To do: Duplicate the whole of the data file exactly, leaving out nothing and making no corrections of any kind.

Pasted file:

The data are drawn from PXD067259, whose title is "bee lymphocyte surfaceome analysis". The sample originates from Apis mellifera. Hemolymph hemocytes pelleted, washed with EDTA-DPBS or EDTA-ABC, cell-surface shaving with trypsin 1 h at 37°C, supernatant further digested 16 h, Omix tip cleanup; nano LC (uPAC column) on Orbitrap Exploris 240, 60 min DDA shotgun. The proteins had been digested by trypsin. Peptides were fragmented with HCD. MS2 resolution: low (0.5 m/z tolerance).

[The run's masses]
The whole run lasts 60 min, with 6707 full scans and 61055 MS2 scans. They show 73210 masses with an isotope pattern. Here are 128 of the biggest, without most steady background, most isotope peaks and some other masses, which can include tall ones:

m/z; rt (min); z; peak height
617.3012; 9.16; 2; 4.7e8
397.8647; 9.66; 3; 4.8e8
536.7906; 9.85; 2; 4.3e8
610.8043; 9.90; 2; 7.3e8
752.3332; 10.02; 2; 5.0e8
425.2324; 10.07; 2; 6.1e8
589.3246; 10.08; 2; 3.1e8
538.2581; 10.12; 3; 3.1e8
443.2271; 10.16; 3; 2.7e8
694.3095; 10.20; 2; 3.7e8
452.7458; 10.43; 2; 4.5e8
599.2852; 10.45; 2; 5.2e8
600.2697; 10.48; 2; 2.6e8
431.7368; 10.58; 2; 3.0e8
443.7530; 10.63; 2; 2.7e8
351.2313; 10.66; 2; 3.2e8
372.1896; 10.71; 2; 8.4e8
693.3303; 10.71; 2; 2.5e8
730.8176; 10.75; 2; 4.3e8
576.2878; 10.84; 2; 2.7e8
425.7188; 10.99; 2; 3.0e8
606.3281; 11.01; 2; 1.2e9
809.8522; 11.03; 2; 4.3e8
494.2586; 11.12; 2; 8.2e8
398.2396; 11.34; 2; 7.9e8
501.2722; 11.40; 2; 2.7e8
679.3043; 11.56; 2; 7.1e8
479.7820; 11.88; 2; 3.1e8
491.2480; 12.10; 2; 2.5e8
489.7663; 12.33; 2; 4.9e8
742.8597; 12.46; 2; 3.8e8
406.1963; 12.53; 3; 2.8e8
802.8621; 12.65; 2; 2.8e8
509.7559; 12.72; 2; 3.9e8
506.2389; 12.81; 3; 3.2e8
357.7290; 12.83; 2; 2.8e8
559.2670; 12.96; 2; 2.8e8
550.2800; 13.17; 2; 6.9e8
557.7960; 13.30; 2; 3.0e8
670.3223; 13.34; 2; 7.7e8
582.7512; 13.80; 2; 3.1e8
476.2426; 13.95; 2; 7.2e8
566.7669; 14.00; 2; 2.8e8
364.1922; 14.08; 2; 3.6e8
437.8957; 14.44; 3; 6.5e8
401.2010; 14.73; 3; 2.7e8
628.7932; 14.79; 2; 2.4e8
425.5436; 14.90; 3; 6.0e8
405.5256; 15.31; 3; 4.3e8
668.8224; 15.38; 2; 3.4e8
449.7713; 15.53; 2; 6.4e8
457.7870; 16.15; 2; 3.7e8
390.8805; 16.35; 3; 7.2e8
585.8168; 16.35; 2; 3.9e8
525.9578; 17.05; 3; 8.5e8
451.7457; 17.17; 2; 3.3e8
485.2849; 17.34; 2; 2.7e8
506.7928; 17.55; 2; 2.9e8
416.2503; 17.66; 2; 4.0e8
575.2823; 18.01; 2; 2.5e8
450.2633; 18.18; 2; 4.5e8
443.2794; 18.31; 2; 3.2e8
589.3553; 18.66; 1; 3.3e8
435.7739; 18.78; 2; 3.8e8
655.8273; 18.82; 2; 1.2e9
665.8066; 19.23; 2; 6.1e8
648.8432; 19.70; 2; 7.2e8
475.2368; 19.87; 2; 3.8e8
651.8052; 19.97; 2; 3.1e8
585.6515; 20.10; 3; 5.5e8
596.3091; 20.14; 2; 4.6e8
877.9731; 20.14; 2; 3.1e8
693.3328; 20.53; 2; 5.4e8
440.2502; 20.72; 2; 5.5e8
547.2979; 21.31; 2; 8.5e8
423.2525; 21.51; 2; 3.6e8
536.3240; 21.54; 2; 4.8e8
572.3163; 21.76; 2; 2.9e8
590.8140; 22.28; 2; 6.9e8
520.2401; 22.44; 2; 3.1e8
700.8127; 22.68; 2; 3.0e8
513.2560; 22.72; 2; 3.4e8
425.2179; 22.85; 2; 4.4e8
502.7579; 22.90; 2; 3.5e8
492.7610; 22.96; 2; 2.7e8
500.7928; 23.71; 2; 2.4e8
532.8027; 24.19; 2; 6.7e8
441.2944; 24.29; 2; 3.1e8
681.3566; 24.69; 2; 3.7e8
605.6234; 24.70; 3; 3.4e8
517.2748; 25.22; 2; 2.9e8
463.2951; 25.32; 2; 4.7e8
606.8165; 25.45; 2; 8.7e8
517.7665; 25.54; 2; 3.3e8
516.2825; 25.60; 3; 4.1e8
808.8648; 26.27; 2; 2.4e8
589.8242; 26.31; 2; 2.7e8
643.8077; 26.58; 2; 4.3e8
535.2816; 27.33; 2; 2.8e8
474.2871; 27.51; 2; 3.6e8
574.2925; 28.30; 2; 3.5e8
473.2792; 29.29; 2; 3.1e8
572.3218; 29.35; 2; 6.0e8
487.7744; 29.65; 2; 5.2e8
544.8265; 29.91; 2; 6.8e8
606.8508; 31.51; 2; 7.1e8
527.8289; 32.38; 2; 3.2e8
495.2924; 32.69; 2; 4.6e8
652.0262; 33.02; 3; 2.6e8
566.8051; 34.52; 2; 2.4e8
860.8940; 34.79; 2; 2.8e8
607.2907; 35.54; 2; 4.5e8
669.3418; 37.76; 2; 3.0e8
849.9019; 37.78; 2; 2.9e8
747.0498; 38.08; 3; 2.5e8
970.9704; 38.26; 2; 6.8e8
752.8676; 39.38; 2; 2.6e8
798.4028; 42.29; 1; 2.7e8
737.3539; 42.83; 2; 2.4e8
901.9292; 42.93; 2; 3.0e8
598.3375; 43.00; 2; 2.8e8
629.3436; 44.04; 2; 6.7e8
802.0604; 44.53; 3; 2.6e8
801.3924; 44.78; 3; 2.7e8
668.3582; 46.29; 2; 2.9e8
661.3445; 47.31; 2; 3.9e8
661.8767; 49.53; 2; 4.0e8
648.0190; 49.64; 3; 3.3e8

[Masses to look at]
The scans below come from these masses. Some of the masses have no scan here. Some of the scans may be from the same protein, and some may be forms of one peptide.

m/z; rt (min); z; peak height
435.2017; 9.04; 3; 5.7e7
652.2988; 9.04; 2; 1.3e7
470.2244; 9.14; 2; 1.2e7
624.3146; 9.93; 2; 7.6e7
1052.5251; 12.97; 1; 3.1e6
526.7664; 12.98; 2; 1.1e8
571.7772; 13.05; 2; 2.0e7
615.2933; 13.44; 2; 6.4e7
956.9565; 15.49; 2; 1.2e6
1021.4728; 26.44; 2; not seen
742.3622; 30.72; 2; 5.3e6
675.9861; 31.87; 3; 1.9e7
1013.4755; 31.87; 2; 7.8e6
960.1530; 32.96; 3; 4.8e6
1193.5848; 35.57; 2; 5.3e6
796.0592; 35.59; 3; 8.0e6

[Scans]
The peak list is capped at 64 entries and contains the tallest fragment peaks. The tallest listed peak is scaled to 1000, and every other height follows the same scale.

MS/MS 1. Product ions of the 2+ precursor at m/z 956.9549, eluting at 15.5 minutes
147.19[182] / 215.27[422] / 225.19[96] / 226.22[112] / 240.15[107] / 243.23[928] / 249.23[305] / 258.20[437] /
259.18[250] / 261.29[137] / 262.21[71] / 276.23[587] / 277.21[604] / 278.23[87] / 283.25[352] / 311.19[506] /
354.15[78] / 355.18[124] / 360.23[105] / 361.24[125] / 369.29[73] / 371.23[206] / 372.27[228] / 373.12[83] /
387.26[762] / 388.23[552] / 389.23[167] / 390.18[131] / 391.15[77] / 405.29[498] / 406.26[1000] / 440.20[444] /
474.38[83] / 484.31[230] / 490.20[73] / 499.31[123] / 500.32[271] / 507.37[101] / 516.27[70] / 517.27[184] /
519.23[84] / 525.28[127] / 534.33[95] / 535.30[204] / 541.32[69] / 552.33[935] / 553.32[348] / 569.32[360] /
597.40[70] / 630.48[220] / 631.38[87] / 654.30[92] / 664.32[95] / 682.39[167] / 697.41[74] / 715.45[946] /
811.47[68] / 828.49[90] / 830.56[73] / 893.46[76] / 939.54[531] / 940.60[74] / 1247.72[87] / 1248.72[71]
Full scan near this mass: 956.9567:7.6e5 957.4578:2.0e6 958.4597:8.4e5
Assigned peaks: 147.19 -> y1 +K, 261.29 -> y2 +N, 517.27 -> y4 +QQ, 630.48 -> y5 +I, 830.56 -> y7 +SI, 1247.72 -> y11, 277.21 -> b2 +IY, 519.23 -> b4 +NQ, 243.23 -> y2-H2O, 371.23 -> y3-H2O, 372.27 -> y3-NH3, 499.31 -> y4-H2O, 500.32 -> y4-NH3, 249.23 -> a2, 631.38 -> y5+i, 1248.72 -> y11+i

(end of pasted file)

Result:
The data are drawn from PXD067259, whose title is "bee lymphocyte surfaceome analysis". The sample originates from Apis mellifera. Hemolymph hemocytes pelleted, washed with EDTA-DPBS or EDTA-ABC, cell-surface shaving with trypsin 1 h at 37°C, supernatant further digested 16 h, Omix tip cleanup; nano LC (uPAC column) on Orbitrap Exploris 240, 60 min DDA shotgun. The proteins had been digested by trypsin. Peptides were fragmented with HCD. MS2 resolution: low (0.5 m/z tolerance).

[The run's masses]
The whole run lasts 60 min, with 6707 full scans and 61055 MS2 scans. They show 73210 masses with an isotope pattern. Here are 128 of the biggest, without most steady background, most isotope peaks and some other masses, which can include tall ones:

m/z; rt (min); z; peak height
617.3012; 9.16; 2; 4.7e8
397.8647; 9.66; 3; 4.8e8
536.7906; 9.85; 2; 4.3e8
610.8043; 9.90; 2; 7.3e8
752.3332; 10.02; 2; 5.0e8
425.2324; 10.07; 2; 6.1e8
589.3246; 10.08; 2; 3.1e8
538.2581; 10.12; 3; 3.1e8
443.2271; 10.16; 3; 2.7e8
694.3095; 10.20; 2; 3.7e8
452.7458; 10.43; 2; 4.5e8
599.2852; 10.45; 2; 5.2e8
600.2697; 10.48; 2; 2.6e8
431.7368; 10.58; 2; 3.0e8
443.7530; 10.63; 2; 2.7e8
351.2313; 10.66; 2; 3.2e8
372.1896; 10.71; 2; 8.4e8
693.3303; 10.71; 2; 2.5e8
730.8176; 10.75; 2; 4.3e8
576.2878; 10.84; 2; 2.7e8
425.7188; 10.99; 2; 3.0e8
606.3281; 11.01; 2; 1.2e9
809.8522; 11.03; 2; 4.3e8
494.2586; 11.12; 2; 8.2e8
398.2396; 11.34; 2; 7.9e8
501.2722; 11.40; 2; 2.7e8
679.3043; 11.56; 2; 7.1e8
479.7820; 11.88; 2; 3.1e8
491.2480; 12.10; 2; 2.5e8
489.7663; 12.33; 2; 4.9e8
742.8597; 12.46; 2; 3.8e8
406.1963; 12.53; 3; 2.8e8
802.8621; 12.65; 2; 2.8e8
509.7559; 12.72; 2; 3.9e8
506.2389; 12.81; 3; 3.2e8
357.7290; 12.83; 2; 2.8e8
559.2670; 12.96; 2; 2.8e8
550.2800; 13.17; 2; 6.9e8
557.7960; 13.30; 2; 3.0e8
670.3223; 13.34; 2; 7.7e8
582.7512; 13.80; 2; 3.1e8
476.2426; 13.95; 2; 7.2e8
566.7669; 14.00; 2; 2.8e8
364.1922; 14.08; 2; 3.6e8
437.8957; 14.44; 3; 6.5e8
401.2010; 14.73; 3; 2.7e8
628.7932; 14.79; 2; 2.4e8
425.5436; 14.90; 3; 6.0e8
405.5256; 15.31; 3; 4.3e8
668.8224; 15.38; 2; 3.4e8
449.7713; 15.53; 2; 6.4e8
457.7870; 16.15; 2; 3.7e8
390.8805; 16.35; 3; 7.2e8
585.8168; 16.35; 2; 3.9e8
525.9578; 17.05; 3; 8.5e8
451.7457; 17.17; 2; 3.3e8
485.2849; 17.34; 2; 2.7e8
506.7928; 17.55; 2; 2.9e8
416.2503; 17.66; 2; 4.0e8
575.2823; 18.01; 2; 2.5e8
450.2633; 18.18; 2; 4.5e8
443.2794; 18.31; 2; 3.2e8
589.3553; 18.66; 1; 3.3e8
435.7739; 18.78; 2; 3.8e8
655.8273; 18.82; 2; 1.2e9
665.8066; 19.23; 2; 6.1e8
648.8432; 19.70; 2; 7.2e8
475.2368; 19.87; 2; 3.8e8
651.8052; 19.97; 2; 3.1e8
585.6515; 20.10; 3; 5.5e8
596.3091; 20.14; 2; 4.6e8
877.9731; 20.14; 2; 3.1e8
693.3328; 20.53; 2; 5.4e8
440.2502; 20.72; 2; 5.5e8
547.2979; 21.31; 2; 8.5e8
423.2525; 21.51; 2; 3.6e8
536.3240; 21.54; 2; 4.8e8
572.3163; 21.76; 2; 2.9e8
590.8140; 22.28; 2; 6.9e8
520.2401; 22.44; 2; 3.1e8
700.8127; 22.68; 2; 3.0e8
513.2560; 22.72; 2; 3.4e8
425.2179; 22.85; 2; 4.4e8
502.7579; 22.90; 2; 3.5e8
492.7610; 22.96; 2; 2.7e8
500.7928; 23.71; 2; 2.4e8
532.8027; 24.19; 2; 6.7e8
441.2944; 24.29; 2; 3.1e8
681.3566; 24.69; 2; 3.7e8
605.6234; 24.70; 3; 3.4e8
517.2748; 25.22; 2; 2.9e8
463.2951; 25.32; 2; 4.7e8
606.8165; 25.45; 2; 8.7e8
517.7665; 25.54; 2; 3.3e8
516.2825; 25.60; 3; 4.1e8
808.8648; 26.27; 2; 2.4e8
589.8242; 26.31; 2; 2.7e8
643.8077; 26.58; 2; 4.3e8
535.2816; 27.33; 2; 2.8e8
474.2871; 27.51; 2; 3.6e8
574.2925; 28.30; 2; 3.5e8
473.2792; 29.29; 2; 3.1e8
572.3218; 29.35; 2; 6.0e8
487.7744; 29.65; 2; 5.2e8
544.8265; 29.91; 2; 6.8e8
606.8508; 31.51; 2; 7.1e8
527.8289; 32.38; 2; 3.2e8
495.2924; 32.69; 2; 4.6e8
652.0262; 33.02; 3; 2.6e8
566.8051; 34.52; 2; 2.4e8
860.8940; 34.79; 2; 2.8e8
607.2907; 35.54; 2; 4.5e8
669.3418; 37.76; 2; 3.0e8
849.9019; 37.78; 2; 2.9e8
747.0498; 38.08; 3; 2.5e8
970.9704; 38.26; 2; 6.8e8
752.8676; 39.38; 2; 2.6e8
798.4028; 42.29; 1; 2.7e8
737.3539; 42.83; 2; 2.4e8
901.9292; 42.93; 2; 3.0e8
598.3375; 43.00; 2; 2.8e8
629.3436; 44.04; 2; 6.7e8
802.0604; 44.53; 3; 2.6e8
801.3924; 44.78; 3; 2.7e8
668.3582; 46.29; 2; 2.9e8
661.3445; 47.31; 2; 3.9e8
661.8767; 49.53; 2; 4.0e8
648.0190; 49.64; 3; 3.3e8

[Masses to look at]
The scans below come from these masses. Some of the masses have no scan here. Some of the scans may be from the same protein, and some may be forms of one peptide.

m/z; rt (min); z; peak height
435.2017; 9.04; 3; 5.7e7
652.2988; 9.04; 2; 1.3e7
470.2244; 9.14; 2; 1.2e7
624.3146; 9.93; 2; 7.6e7
1052.5251; 12.97; 1; 3.1e6
526.7664; 12.98; 2; 1.1e8
571.7772; 13.05; 2; 2.0e7
615.2933; 13.44; 2; 6.4e7
956.9565; 15.49; 2; 1.2e6
1021.4728; 26.44; 2; not seen
742.3622; 30.72; 2; 5.3e6
675.9861; 31.87; 3; 1.9e7
1013.4755; 31.87; 2; 7.8e6
960.1530; 32.96; 3; 4.8e6
1193.5848; 35.57; 2; 5.3e6
796.0592; 35.59; 3; 8.0e6

[Scans]
The peak list is capped at 64 entries and contains the tallest fragment peaks. The tallest listed peak is scaled to 1000, and every other height follows the same scale.

MS/MS 1. Product ions of the 2+ precursor at m/z 956.9549, eluting at 15.5 minutes
147.19[182] / 215.27[422] / 225.19[96] / 226.22[112] / 240.15[107] / 243.23[928] / 249.23[305] / 258.20[437] /
259.18[250] / 261.29[137] / 262.21[71] / 276.23[587] / 277.21[604] / 278.23[87] / 283.25[352] / 311.19[506] /
354.15[78] / 355.18[124] / 360.23[105] / 361.24[125] / 369.29[73] / 371.23[206] / 372.27[228] / 373.12[83] /
387.26[762] / 388.23[552] / 389.23[167] / 390.18[131] / 391.15[77] / 405.29[498] / 406.26[1000] / 440.20[444] /
474.38[83] / 484.31[230] / 490.20[73] / 499.31[123] / 500.32[271] / 507.37[101] / 516.27[70] / 517.27[184] /
519.23[84] / 525.28[127] / 534.33[95] / 535.30[204] / 541.32[69] / 552.33[935] / 553.32[348] / 569.32[360] /
597.40[70] / 630.48[220] / 631.38[87] / 654.30[92] / 664.32[95] / 682.39[167] / 697.41[74] / 715.45[946] /
811.47[68] / 828.49[90] / 830.56[73] / 893.46[76] / 939.54[531] / 940.60[74] / 1247.72[87] / 1248.72[71]
Full scan near this mass: 956.9567:7.6e5 957.4578:2.0e6 958.4597:8.4e5
Assigned peaks: 147.19 -> y1 +K, 261.29 -> y2 +N, 517.27 -> y4 +QQ, 630.48 -> y5 +I, 830.56 -> y7 +SI, 1247.72 -> y11, 277.21 -> b2 +IY, 519.23 -> b4 +NQ, 243.23 -> y2-H2O, 371.23 -> y3-H2O, 372.27 -> y3-NH3, 499.31 -> y4-H2O, 500.32 -> y4-NH3, 249.23 -> a2, 631.38 -> y5+i, 1248.72 -> y11+i